Healthy Homes have prepared a list of eco-friendly tactics and product suggestions that are designed to decrease energy costs and help you in your day to day life. Being a homeowner can be exciting and fun at times, with lots of freedom to make it your own space but it also comes with lots of responsibilities. These survival tips will make you a happy homeowner who will thrive for years to come in your home. After months of house hunting, you finally found the home that works for your budget and needs. Congrats! It’s also one of the largest financial investments anyone will ever make. For this reason, it’s especially important for new & existing homeowners to start on the right foot. Here are some essential tips to make your first homeownership experience a success. But don’t worry. We have some homeowner tips and tricks that will help you prepare for those surprises and maybe even save you a few thousand down the line.
- If you fix a single drippy faucet, you can save up to 212 gallons of water per month.
- Installation of low-flow toilets can save up to 3.5 gallons of water per flush.
- Use CFL (compact fluorescent lights) bulbs instead of old light bulbs. It will last 8-12 times longer and reduce your electricity bill charges.
- Replacing showerheads with low-flow showerheads could reduce your water usage by 20,000 gallons per year.
- Installing shades and drapes will block light on hot sunny days and keep cooling costs down.
- Caulk windows and doors.
- Weather-strip your doors.
- Maintain an updated list of phone numbers of your plumber, electrician, utility company, landscaper, HVAC, etc. so you can contact them quickly when needed.
- Have an emergency fund for any unexpected costs.
- Know your major appliances such as fridge, stove/oven, dishwasher, washer/dryer and how they work, how to maintain them (like changing your filters), who to call for repairs, and how old they are now, and their life expectancies. How long they last depend a lot on your care of them and also your specific product. For example, a fridge can last from 9-13 years; an air conditioning unit from 8-15 years, a water heater 10-11 years.
- Every homeowner should have some basic knowledge about tools; not necessarily to renovate their home themselves, but for smaller projects, like hanging a picture, changing a door, etc.
- Buy tools you’ll use regularly to maintain your home and to make minor repairs. Every homeowner should have a toolbox. Experts say you should buy a tape measurer, utility knife, four-in-one screwdriver, hammer, putty knife, saw wrench, pliers, drill/driver.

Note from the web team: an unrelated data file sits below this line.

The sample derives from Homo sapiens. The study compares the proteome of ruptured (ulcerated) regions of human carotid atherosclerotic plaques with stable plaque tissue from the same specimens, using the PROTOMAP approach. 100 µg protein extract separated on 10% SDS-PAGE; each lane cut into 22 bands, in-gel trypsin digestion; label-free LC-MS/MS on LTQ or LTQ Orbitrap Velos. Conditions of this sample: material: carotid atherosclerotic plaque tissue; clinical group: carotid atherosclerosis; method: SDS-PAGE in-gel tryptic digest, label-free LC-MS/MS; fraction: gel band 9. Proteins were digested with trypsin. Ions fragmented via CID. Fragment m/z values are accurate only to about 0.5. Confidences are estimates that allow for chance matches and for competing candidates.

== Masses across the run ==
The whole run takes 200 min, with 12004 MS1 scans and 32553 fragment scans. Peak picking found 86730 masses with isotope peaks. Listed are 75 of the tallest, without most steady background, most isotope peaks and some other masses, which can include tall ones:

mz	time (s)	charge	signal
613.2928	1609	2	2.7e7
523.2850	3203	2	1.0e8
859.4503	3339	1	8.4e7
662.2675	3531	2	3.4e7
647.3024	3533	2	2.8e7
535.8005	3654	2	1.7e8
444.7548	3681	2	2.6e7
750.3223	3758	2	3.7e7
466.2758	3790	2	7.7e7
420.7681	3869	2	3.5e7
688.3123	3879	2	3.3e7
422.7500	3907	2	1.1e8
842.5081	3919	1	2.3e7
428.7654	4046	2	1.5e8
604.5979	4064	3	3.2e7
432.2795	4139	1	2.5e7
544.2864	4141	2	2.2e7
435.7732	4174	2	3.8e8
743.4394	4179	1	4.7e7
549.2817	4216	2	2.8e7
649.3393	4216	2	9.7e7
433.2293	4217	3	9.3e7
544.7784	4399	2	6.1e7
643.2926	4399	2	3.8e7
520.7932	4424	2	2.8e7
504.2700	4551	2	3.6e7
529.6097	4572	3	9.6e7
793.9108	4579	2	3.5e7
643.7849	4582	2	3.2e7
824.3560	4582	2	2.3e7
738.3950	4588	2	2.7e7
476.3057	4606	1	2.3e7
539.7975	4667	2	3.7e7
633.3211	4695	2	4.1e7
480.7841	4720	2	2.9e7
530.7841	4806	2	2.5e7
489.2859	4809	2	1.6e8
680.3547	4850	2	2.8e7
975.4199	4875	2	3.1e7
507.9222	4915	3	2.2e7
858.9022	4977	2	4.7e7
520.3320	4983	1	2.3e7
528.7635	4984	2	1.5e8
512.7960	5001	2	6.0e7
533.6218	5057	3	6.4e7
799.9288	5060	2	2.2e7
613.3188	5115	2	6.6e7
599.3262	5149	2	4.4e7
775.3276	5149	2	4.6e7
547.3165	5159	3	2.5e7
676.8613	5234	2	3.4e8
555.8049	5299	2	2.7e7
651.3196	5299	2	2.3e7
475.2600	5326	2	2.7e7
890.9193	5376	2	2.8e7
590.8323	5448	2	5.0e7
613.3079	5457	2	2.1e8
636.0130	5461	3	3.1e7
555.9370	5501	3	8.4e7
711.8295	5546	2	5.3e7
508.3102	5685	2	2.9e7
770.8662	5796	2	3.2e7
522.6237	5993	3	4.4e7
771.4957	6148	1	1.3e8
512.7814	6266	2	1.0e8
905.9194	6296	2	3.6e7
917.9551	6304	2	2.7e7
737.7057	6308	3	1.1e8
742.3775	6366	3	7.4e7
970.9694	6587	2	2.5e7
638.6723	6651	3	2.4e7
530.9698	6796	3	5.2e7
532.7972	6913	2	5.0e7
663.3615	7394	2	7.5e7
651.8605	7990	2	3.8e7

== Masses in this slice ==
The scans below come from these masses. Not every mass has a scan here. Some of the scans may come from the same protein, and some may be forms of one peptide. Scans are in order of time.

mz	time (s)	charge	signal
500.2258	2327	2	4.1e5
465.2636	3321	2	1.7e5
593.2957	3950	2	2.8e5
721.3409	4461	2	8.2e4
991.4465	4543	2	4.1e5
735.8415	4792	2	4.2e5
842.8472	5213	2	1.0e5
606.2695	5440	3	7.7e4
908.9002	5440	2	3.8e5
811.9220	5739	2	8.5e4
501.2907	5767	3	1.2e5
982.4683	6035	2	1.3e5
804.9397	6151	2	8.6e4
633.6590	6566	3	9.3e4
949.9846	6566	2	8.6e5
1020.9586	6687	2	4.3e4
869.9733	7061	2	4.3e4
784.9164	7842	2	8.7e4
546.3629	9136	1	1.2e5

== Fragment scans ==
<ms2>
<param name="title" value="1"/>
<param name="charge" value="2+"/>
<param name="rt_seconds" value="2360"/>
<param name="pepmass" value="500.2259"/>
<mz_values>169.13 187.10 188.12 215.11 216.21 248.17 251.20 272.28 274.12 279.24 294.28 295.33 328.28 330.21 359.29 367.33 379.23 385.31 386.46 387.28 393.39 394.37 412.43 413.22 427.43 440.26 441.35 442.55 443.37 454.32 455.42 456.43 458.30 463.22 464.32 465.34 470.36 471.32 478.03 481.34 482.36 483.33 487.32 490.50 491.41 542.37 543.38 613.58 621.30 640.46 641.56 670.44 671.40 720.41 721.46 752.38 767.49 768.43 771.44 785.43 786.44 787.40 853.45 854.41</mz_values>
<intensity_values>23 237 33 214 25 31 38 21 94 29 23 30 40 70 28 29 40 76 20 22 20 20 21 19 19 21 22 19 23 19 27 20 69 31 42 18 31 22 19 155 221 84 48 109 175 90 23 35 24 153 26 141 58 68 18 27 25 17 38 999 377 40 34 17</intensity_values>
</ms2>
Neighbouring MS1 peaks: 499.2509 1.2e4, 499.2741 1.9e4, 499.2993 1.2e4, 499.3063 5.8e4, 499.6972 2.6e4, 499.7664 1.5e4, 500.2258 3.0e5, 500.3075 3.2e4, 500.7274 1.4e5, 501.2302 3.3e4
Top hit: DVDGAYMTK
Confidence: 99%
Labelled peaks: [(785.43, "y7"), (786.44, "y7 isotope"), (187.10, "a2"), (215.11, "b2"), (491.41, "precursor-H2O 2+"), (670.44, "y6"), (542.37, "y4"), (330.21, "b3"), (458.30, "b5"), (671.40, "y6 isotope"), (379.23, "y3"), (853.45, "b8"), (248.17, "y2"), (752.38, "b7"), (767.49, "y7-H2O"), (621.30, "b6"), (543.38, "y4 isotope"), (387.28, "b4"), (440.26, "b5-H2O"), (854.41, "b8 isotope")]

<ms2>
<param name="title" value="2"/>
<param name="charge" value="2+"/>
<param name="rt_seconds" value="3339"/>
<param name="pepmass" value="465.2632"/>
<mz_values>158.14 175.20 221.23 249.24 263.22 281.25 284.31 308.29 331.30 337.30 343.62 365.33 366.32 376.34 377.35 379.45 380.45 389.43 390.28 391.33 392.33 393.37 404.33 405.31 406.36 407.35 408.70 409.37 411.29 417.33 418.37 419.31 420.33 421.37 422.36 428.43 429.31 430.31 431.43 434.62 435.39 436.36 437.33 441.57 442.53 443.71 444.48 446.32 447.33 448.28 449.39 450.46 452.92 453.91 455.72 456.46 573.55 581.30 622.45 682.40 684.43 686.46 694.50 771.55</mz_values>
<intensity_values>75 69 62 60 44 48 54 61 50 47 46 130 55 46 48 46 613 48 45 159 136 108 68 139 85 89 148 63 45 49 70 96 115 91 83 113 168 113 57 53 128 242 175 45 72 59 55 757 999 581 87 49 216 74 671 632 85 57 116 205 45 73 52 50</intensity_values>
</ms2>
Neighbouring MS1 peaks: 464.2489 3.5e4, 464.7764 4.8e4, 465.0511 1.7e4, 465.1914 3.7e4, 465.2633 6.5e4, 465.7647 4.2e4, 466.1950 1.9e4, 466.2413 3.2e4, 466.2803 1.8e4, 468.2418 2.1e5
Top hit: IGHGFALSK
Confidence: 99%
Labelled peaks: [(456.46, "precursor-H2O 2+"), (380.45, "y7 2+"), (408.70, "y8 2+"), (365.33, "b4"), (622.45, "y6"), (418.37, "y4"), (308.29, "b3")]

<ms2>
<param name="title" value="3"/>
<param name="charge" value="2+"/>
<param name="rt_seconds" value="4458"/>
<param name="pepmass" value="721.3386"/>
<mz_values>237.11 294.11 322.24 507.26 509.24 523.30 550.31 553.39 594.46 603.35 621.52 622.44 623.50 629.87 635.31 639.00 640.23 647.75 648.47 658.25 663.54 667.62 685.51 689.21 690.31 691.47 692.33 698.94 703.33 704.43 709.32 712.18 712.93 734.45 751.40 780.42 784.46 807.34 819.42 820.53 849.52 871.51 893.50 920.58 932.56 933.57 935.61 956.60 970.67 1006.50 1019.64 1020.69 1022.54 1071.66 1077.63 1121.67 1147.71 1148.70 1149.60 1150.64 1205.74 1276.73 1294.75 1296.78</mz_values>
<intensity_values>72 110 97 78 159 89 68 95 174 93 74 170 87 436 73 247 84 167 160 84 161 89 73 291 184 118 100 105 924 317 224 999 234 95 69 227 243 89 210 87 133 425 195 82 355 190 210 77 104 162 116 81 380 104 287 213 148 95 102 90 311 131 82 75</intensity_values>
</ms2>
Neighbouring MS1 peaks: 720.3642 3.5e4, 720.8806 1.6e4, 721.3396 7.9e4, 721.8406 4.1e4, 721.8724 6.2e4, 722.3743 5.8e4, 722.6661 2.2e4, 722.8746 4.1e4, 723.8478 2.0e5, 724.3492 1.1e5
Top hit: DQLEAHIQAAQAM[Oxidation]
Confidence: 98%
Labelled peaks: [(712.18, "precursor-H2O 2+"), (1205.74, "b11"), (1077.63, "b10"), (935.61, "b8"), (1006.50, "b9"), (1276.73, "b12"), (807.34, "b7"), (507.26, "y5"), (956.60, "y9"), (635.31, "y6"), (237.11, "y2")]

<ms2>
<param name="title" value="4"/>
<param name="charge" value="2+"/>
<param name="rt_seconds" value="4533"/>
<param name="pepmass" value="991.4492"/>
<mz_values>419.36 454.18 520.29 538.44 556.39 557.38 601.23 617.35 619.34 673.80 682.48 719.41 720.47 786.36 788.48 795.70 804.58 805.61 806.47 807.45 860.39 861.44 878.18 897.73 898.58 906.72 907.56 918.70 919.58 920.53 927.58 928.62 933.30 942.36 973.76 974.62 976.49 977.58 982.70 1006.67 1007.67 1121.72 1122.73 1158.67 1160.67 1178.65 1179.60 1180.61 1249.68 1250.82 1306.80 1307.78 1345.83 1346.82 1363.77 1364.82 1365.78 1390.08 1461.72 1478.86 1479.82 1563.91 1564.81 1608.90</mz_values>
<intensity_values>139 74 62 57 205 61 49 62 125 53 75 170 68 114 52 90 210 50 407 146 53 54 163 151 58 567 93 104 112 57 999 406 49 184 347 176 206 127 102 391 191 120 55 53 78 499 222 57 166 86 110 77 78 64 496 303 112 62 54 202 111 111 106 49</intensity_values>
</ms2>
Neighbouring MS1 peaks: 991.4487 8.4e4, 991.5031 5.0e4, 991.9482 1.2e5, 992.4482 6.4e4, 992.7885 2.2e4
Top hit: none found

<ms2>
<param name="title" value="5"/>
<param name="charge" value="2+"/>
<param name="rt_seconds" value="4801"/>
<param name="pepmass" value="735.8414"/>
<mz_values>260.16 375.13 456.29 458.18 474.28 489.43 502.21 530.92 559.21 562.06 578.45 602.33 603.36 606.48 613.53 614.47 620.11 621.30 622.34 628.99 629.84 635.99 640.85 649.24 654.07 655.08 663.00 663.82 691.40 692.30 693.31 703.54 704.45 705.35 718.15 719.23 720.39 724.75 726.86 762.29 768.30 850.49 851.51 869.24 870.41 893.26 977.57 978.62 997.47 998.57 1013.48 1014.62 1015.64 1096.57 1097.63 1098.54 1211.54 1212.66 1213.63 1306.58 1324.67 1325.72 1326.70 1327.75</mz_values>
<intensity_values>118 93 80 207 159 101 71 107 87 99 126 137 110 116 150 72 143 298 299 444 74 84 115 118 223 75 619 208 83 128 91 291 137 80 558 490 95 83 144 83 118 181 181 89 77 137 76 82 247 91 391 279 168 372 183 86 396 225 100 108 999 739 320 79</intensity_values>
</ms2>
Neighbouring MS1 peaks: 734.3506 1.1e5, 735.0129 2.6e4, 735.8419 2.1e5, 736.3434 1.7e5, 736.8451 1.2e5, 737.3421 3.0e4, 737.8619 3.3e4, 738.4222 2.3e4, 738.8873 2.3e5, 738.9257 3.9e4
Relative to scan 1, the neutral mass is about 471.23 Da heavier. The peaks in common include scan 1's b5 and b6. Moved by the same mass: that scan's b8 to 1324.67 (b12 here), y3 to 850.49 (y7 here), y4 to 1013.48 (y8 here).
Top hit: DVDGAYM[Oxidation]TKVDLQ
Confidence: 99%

- Complete One Project at a Time. If you have some works to be done, don’t work on multiple home projects at once. You may want to get all your improvements finished as soon as possible, but this isn’t the answer. Not only will you exhaust your finances, but you will also make your new home unlivable and add unnecessary stress to your everyday life. Instead of starting all your projects at once, learn how to plan a home remodel that won’t make you miserable.
- If you are going on vacay or out of town for some work, don’t post your plans online or tell too many people about it. This will make your home a target for miscreants. Only inform a certain and limited group because if something bad happens in your absence, they can take care of your home.
- When have you done your last Home Inspection? You haven’t done any Home inspection at all. It is very crucial to do a home inspection to know the exact condition of your home you are living in.
- We know that you know a lot of DIYs. And that’s very essential and handy. But for more complex jobs that you cannot handle, please contact a home repair company like Healthy Homes who is an expert in this field.
- Phew… that was a lot! But keep these tips in mind so your home will run smoothly and you will hopefully avoid any mishaps!
The Bottom Line
It would help if you managed your finances well enough to keep the house and maintain the home’s condition well enough to protect your investment and keep your family safe. Don’t let the excitement of being a new or an existing homeowner lead you to bad decisions or oversights that might jeopardize your financial or physical security.